Thursday, June 6, 2013

Update on Eurozone: Equities versus Economy

It's been awhile since I first commented on the divergence between equities and economic conditions in the Eurozone. To be exact, it was March 25th, but I offered follow-up commentary on April 2nd and April 26th. I figured it was time to do another update.

Since March 25th, the Citigroup Economic Surprise Index (CESI) for Eurozone has declined from 10.9 to its current value of -53.2, or a sizable -64.1 point drop in that time. Meanwhile, equities as represented by the Euro STOXX 50 Index have appreciated by 4.6% in that period. In other words, the divergence has expanded since I first wrote about it.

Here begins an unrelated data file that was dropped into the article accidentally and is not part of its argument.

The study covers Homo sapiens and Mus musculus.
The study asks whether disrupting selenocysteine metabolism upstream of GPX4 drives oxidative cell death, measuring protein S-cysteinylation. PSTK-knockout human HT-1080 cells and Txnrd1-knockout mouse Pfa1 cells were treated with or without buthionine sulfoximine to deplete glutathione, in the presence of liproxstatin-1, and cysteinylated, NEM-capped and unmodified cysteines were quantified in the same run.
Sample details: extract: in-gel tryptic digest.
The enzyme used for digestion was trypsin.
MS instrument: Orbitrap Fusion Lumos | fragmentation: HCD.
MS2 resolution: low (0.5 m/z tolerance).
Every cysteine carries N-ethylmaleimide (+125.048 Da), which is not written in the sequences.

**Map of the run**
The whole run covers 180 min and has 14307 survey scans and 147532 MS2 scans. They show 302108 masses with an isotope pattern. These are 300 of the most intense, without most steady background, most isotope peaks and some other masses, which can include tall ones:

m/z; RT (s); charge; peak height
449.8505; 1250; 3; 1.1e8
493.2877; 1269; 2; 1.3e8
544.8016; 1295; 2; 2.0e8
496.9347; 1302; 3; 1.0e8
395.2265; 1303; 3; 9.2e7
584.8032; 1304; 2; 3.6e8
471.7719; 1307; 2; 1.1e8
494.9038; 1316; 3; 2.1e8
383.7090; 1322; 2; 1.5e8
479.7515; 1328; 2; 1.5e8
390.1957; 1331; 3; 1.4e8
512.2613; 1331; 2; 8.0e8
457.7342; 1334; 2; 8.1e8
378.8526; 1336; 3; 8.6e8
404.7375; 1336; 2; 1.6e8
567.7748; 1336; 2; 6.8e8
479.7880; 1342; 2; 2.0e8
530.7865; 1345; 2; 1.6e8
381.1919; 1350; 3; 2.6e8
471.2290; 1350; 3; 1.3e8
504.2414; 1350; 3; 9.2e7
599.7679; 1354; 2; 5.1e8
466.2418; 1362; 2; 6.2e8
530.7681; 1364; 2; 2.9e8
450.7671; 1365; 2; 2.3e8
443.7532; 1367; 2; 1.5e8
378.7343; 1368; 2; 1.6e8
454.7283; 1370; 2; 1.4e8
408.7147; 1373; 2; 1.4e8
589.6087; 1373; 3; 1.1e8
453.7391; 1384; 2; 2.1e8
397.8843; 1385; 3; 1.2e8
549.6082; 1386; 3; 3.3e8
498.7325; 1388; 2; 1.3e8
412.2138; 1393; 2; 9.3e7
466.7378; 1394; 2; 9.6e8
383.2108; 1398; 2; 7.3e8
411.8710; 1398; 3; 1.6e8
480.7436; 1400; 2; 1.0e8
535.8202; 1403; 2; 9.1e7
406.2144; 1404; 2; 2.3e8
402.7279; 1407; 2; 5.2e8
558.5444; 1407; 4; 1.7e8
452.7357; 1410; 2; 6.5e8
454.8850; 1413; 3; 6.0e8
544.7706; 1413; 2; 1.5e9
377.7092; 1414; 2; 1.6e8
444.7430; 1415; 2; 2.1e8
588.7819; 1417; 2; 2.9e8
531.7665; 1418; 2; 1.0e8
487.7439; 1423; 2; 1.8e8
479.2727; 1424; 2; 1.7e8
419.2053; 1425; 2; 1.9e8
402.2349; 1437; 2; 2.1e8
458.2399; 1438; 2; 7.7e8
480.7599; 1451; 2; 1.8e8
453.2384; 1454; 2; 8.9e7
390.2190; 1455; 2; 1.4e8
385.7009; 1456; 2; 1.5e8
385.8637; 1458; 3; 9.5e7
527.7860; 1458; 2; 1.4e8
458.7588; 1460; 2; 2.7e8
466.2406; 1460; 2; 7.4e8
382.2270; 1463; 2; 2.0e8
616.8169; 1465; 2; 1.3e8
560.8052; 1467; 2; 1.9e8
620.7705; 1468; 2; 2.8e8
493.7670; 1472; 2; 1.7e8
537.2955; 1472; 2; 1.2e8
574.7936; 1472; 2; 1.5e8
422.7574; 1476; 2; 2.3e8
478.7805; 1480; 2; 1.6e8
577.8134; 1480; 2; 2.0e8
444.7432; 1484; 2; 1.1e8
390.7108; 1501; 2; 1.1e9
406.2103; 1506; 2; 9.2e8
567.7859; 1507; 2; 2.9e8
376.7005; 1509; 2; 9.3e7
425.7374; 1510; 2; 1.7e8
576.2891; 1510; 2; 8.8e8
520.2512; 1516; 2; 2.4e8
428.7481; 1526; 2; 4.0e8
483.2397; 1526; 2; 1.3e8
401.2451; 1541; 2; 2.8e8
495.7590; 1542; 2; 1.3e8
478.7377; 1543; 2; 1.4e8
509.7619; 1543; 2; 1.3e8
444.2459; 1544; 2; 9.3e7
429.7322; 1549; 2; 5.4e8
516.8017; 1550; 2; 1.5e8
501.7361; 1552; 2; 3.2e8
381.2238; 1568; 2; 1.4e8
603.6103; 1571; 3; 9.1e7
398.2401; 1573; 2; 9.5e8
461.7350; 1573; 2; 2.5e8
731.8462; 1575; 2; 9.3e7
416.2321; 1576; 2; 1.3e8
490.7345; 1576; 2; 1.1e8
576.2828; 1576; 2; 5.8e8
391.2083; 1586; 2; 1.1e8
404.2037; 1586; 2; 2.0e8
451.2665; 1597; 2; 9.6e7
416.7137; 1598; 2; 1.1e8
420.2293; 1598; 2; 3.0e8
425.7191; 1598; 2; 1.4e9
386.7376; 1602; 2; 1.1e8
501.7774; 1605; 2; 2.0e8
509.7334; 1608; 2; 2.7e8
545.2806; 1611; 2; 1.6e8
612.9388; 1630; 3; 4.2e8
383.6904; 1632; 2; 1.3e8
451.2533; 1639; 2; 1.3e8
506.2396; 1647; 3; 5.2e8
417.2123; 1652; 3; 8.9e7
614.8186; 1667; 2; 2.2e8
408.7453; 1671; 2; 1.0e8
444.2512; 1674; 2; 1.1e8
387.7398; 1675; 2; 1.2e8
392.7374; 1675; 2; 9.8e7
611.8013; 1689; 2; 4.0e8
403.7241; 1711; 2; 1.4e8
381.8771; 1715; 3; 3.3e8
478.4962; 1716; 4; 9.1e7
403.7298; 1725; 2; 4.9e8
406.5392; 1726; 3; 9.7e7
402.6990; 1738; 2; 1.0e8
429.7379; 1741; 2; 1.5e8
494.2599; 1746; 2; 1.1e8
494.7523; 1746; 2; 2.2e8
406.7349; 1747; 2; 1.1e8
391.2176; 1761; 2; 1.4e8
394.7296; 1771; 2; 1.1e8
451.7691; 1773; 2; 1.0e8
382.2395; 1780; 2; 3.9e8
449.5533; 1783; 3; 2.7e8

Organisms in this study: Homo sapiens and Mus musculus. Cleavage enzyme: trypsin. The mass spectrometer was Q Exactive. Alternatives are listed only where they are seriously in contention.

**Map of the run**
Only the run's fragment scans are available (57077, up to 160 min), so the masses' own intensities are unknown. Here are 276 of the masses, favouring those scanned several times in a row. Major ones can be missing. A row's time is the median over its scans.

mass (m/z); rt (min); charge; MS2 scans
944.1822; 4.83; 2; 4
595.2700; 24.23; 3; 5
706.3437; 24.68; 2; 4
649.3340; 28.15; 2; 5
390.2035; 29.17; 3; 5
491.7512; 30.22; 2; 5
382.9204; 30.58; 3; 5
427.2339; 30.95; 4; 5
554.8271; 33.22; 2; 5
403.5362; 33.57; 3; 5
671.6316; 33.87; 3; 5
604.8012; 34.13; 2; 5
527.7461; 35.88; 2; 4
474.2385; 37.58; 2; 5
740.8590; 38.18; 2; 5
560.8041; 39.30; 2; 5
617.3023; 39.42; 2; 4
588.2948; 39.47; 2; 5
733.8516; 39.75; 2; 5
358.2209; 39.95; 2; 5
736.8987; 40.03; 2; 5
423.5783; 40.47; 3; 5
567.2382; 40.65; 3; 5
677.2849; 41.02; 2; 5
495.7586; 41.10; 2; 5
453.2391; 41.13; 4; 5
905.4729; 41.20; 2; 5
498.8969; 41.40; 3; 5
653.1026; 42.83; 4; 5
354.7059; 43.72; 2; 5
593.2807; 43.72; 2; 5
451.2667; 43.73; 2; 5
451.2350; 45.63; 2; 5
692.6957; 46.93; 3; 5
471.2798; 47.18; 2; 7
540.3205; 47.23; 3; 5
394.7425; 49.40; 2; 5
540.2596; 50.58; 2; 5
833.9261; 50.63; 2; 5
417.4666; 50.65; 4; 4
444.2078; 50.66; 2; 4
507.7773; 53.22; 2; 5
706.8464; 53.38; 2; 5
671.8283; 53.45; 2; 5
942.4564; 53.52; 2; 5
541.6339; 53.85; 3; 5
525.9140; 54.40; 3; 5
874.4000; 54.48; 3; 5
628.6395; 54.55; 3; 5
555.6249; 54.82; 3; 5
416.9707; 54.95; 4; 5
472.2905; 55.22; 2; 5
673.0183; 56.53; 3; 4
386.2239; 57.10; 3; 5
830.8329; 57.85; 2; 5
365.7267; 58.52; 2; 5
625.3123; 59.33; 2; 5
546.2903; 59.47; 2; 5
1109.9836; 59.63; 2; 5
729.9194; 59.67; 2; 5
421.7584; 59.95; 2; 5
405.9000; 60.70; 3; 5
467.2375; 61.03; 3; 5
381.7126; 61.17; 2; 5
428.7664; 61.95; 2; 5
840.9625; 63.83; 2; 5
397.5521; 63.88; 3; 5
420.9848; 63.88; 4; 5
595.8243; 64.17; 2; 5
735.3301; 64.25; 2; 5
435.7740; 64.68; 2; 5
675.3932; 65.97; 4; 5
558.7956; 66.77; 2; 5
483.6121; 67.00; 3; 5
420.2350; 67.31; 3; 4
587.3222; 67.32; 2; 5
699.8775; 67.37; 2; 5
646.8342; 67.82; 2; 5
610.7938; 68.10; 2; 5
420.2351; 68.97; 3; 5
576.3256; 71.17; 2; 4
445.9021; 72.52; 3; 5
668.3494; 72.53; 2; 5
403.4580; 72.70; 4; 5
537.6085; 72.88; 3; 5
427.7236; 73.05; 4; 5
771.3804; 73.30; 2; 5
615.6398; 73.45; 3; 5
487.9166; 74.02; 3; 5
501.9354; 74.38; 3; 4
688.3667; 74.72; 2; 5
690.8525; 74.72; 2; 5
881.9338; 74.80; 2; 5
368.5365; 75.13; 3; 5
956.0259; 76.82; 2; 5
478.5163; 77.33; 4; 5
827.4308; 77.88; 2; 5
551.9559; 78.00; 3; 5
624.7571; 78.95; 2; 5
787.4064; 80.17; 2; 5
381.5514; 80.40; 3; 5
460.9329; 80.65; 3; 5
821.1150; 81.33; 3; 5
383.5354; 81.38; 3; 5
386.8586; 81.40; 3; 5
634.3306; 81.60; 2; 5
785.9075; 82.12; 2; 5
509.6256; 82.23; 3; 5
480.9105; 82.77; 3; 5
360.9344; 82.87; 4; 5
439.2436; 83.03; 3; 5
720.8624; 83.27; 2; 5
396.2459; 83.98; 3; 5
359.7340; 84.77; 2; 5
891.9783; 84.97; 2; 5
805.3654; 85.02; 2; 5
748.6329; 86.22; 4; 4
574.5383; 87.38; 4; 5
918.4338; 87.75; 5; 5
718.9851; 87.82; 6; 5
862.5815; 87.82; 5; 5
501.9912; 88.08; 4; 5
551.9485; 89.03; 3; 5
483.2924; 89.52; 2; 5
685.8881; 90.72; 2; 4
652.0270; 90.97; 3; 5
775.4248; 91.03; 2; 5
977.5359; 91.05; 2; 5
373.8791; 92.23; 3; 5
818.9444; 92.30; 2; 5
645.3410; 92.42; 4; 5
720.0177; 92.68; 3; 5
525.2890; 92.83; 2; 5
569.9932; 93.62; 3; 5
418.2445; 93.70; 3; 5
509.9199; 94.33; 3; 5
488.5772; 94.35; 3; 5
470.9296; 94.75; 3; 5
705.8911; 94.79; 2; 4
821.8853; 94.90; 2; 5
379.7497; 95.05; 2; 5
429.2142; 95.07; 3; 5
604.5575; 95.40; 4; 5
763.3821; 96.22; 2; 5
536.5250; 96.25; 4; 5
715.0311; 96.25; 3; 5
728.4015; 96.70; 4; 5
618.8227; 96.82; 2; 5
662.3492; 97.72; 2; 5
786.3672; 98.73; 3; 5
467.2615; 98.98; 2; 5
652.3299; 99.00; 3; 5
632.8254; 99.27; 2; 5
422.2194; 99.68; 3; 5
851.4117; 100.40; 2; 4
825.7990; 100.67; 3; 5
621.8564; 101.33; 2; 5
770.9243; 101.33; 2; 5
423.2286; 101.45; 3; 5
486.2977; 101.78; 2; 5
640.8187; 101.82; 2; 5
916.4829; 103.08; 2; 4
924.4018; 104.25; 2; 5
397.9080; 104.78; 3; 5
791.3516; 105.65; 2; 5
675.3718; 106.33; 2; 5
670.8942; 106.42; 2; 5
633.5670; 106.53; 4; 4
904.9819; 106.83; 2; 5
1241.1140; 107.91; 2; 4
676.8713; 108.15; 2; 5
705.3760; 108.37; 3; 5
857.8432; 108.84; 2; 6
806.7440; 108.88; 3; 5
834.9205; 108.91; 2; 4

The chart below helps to make it quite clear.

Source: Bloomberg

Just weeks ago, the CESI hit a low and yet around that same time the Euro STOXX 50 was making a new 52-week high. I would definitely call that a divergence (!). Granted, more recently the CESI has been trending up, but it has a ways to go to establish a meaningful uptrend and until then this move is too brief to conclude anything for certain. A similar divergence developed in early 2011 and it did not turn out well for equities -- we'll see what happens this time around.

I would add that a similar divergence has emerged for the U.S., with the S&P 500 reaching new highs as the CESI has been in a protracted downtrend:

 Source: Bloomberg

The chart above shows divergences occurring in 2011 and in early 2012 and in both cases equities eventually gave way. As with the Eurozone, we'll see if the same happens this time around....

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